(Kirkwall in Orkney): On Thursday, September 27th, the Scottish Government’s Cabinet Secretary for Rural Economy, Fergus Ewing, visited Cooke Aquaculture’s Orkney headquarters in Kirkwall to hear about progress made at the company’s new high-energy salmon farming site at East Skelwick, North Sound, Westray.
The development of high-energy sites forms an important part of sustainably growing the Scottish aquaculture industry, allowing a controlled expansion into new locations and complementing the potential to increase capacity at existing sites. The experience gained by Cooke at the East Skelwick site is eagerly anticipated by the wider fish farming community.
The new site will consist of eight pens measuring 130 metres in circumference, the largest currently used in Scotland. Compared to existing farms, the East Skelwick site is in a more exposed location – 2.5km from the nearest landfall – and is equipped with durable, state-of-the-art technology that can withstand sustained exposure to high wind and wave loads.
The innovative new equipment includes a wave measurement buoy, a weather station incorporating hydrographic sensors, and real-time environmental sensors. They have been procured with assistance from the European Maritime and Fisheries Fund (EMFF), negotiated by the Scottish Aquaculture Innovation Centre (SAIC) with Marine Scotland.
Mr Ewing said: “Cooke are championing innovative approaches to sustainably growing the Scottish aquaculture industry, and are a fantastic example of what can be achieved in Scotland when there is a combination of vision and wider support. It was great to see yet another example of how the aquaculture sector is adapting and being innovative when thinking about sustainable growth, and I wish them all the best moving forward.”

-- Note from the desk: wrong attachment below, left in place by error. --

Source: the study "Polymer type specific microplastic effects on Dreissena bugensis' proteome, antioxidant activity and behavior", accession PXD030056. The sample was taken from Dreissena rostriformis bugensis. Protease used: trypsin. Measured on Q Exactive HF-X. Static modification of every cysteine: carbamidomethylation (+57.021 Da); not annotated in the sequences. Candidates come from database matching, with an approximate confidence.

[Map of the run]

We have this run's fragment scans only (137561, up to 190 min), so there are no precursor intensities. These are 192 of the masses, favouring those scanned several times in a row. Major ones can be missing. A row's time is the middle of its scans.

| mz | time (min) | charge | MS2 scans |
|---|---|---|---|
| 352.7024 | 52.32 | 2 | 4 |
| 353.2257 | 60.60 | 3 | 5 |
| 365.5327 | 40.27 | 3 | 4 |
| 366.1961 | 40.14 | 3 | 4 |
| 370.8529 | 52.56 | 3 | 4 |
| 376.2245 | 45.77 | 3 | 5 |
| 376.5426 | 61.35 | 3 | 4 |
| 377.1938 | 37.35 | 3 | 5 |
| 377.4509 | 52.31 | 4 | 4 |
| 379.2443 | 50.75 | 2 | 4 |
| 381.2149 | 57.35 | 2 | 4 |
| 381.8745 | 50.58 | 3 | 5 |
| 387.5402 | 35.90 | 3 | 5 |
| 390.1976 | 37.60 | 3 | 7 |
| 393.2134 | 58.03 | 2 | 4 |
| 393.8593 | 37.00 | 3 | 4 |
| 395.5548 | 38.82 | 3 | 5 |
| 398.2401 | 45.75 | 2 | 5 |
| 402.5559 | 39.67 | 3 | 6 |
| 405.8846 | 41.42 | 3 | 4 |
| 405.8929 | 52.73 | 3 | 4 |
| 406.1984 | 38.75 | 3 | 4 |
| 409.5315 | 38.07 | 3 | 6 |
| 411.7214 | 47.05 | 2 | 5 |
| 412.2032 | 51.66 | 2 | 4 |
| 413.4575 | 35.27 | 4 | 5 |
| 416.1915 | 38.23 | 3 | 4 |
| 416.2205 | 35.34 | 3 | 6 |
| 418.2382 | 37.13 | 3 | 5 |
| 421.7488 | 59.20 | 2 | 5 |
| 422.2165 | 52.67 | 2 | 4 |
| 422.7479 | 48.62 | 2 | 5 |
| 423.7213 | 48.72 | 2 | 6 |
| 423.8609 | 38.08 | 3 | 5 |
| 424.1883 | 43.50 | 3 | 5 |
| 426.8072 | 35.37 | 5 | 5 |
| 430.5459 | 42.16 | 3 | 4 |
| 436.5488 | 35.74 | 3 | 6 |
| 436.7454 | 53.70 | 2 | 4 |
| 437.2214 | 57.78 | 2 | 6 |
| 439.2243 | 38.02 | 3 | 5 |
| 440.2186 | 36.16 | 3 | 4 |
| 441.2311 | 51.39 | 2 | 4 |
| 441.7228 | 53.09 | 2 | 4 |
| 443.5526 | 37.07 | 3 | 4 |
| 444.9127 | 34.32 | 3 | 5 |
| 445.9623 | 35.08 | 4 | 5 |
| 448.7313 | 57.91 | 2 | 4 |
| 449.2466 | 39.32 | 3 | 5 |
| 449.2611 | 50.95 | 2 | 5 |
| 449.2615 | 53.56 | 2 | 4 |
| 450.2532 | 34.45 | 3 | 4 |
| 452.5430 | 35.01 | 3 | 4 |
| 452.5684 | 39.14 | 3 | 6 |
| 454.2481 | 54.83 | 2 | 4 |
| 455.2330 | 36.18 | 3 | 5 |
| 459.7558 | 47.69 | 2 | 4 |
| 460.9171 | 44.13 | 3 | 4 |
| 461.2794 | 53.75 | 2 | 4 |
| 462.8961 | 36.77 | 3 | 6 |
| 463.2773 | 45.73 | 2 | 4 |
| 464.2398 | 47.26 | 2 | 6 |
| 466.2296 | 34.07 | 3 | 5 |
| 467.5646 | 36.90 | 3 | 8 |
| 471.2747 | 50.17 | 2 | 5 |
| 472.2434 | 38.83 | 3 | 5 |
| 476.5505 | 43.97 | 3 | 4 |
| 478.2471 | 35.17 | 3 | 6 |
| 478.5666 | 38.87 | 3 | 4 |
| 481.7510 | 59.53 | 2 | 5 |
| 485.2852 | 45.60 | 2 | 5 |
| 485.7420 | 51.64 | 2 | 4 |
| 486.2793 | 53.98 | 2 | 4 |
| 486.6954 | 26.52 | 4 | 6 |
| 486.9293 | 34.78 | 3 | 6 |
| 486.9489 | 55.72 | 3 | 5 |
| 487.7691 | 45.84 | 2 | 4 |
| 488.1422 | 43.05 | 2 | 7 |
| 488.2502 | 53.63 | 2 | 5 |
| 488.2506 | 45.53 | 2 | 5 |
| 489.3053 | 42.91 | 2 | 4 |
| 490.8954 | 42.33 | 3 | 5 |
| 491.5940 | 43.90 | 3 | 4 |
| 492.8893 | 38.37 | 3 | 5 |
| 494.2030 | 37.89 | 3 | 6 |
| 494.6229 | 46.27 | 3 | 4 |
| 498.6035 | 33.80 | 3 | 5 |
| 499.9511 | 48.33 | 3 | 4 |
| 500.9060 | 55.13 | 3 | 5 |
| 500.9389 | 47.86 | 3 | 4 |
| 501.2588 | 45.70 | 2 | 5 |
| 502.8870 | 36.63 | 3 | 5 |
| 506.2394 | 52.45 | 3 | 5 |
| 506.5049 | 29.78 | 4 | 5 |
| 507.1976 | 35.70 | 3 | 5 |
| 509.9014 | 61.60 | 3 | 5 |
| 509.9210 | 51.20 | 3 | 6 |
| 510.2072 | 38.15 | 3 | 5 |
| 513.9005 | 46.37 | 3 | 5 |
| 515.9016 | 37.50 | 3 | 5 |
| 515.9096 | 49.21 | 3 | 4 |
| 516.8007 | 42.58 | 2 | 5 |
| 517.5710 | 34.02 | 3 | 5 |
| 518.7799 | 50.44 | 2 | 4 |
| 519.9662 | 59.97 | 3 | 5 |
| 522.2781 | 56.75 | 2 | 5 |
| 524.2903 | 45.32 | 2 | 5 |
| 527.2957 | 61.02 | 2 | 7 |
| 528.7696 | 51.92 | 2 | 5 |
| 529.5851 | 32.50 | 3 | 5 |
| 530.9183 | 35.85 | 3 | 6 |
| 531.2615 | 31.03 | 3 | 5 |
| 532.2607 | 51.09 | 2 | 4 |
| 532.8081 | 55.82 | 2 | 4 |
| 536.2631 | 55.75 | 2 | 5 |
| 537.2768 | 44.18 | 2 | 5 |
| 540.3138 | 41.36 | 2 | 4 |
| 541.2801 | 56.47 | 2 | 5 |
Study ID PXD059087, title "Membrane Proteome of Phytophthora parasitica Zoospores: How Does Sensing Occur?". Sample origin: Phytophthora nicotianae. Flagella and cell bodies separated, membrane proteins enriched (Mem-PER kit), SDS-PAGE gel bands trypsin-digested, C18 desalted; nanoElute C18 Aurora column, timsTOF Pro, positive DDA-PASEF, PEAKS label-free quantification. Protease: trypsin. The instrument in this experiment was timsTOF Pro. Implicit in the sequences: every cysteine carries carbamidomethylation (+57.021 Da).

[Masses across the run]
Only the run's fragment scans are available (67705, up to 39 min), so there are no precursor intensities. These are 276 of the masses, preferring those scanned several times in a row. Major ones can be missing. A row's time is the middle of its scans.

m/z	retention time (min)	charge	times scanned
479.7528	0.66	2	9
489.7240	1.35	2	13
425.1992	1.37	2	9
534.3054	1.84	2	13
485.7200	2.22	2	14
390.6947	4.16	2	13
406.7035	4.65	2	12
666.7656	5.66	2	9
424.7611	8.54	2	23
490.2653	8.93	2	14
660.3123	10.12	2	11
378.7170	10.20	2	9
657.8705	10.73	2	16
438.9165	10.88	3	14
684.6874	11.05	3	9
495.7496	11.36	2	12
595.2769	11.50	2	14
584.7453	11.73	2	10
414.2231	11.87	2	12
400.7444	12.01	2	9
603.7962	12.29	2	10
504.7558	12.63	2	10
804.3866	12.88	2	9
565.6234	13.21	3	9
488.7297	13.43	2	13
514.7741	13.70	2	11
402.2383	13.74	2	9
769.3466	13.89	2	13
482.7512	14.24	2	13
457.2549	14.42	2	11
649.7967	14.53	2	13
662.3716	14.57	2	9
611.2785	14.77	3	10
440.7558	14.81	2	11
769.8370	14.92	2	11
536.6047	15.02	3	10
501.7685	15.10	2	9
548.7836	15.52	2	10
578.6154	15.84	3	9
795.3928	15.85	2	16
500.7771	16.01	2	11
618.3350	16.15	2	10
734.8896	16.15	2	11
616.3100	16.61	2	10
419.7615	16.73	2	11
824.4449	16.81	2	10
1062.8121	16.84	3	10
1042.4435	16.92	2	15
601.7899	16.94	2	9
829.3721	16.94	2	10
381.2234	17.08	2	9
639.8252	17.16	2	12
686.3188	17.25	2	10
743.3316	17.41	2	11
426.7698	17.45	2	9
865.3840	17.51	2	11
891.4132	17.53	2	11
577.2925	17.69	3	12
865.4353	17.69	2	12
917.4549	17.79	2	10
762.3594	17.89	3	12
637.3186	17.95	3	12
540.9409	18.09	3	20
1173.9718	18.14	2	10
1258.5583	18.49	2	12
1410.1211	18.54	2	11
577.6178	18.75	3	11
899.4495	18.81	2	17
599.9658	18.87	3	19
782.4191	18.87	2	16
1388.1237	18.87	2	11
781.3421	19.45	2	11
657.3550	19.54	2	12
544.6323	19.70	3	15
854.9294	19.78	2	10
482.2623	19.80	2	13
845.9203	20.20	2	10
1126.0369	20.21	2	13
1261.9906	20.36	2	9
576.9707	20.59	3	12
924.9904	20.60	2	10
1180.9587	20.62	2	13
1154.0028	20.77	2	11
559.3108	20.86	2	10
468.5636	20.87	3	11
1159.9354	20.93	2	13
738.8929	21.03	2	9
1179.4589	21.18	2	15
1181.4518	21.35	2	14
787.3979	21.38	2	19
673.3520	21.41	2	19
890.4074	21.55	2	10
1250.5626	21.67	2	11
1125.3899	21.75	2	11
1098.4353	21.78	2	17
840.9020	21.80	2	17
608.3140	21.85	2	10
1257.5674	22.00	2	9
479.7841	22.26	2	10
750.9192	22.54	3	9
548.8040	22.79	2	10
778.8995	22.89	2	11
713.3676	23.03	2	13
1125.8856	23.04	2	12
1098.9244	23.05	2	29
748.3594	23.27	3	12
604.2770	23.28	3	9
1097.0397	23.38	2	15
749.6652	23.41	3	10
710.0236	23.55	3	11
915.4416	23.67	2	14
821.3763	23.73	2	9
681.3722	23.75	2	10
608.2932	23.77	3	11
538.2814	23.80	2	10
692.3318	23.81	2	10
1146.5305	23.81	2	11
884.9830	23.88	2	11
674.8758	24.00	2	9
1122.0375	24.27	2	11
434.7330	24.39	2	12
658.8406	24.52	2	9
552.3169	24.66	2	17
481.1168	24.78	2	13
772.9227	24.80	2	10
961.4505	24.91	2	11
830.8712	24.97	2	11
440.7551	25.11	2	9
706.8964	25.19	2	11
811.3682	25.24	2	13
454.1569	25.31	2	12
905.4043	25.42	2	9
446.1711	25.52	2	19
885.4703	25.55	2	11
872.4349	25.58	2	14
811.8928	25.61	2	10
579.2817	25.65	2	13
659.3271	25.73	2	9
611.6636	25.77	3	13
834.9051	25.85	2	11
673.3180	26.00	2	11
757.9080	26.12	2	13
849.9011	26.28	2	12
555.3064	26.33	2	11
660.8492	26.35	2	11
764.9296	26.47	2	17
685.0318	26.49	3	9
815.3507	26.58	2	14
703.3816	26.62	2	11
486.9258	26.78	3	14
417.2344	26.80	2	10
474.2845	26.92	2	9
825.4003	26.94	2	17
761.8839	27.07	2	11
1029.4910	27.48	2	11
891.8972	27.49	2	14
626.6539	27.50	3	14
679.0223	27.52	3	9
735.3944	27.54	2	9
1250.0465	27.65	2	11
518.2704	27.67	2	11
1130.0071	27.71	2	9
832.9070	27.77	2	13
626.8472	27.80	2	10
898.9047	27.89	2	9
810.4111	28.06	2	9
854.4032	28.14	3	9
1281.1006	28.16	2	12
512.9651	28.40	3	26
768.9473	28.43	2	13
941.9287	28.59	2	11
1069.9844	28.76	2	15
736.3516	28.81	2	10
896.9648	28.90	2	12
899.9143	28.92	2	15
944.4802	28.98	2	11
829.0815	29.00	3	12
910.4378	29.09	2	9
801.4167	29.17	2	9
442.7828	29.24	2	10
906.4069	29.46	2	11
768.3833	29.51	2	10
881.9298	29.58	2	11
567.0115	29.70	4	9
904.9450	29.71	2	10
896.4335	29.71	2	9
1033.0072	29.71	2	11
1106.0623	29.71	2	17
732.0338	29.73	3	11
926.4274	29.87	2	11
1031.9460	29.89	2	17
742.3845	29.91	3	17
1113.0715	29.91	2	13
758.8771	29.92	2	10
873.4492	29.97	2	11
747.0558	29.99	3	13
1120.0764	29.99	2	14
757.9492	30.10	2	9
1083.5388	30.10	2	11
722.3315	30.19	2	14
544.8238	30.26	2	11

“To maximise the data gained from the new site, wind, wave and hydrographic conditions will be monitored in real-time, alongside routine farm operational observations,” said Colin Blair, Managing Director, Cooke Aquaculture Scotland. “This enables the resilience of cages and moorings, site accessibility and salmon performance to be correlated with the prevailing physical conditions, including any extreme weather events.”
“We’re delighted with the progress at Cooke’s high-energy site, and with having helped generate EMFF funding for its equipment. We will liaise with Cooke Aquaculture to help ensure that the important data from these instruments is interpreted fully, allowing a more accurate assessment of site performance. This will give the industry good, usable information for these types of sites going forward,” added Dr Robin Shields, Senior Aquaculture Innovation Manager at the Scottish Aquaculture Innovation Centre (SAIC).
The industry continues to work with agencies and universities to research and develop new and effective techniques to rear healthy fish and keep them safe. Salmon farming is a major contributor to the Scottish local and national economies. Farmed salmon is a key part of Scotland’s world-renowned food industry, accounting for around 40% by value of Scottish food exports. It represents a huge Scottish success story and is an outstanding example of a ‘good food’, both in terms of its exceptional nutritional value and its standards of production.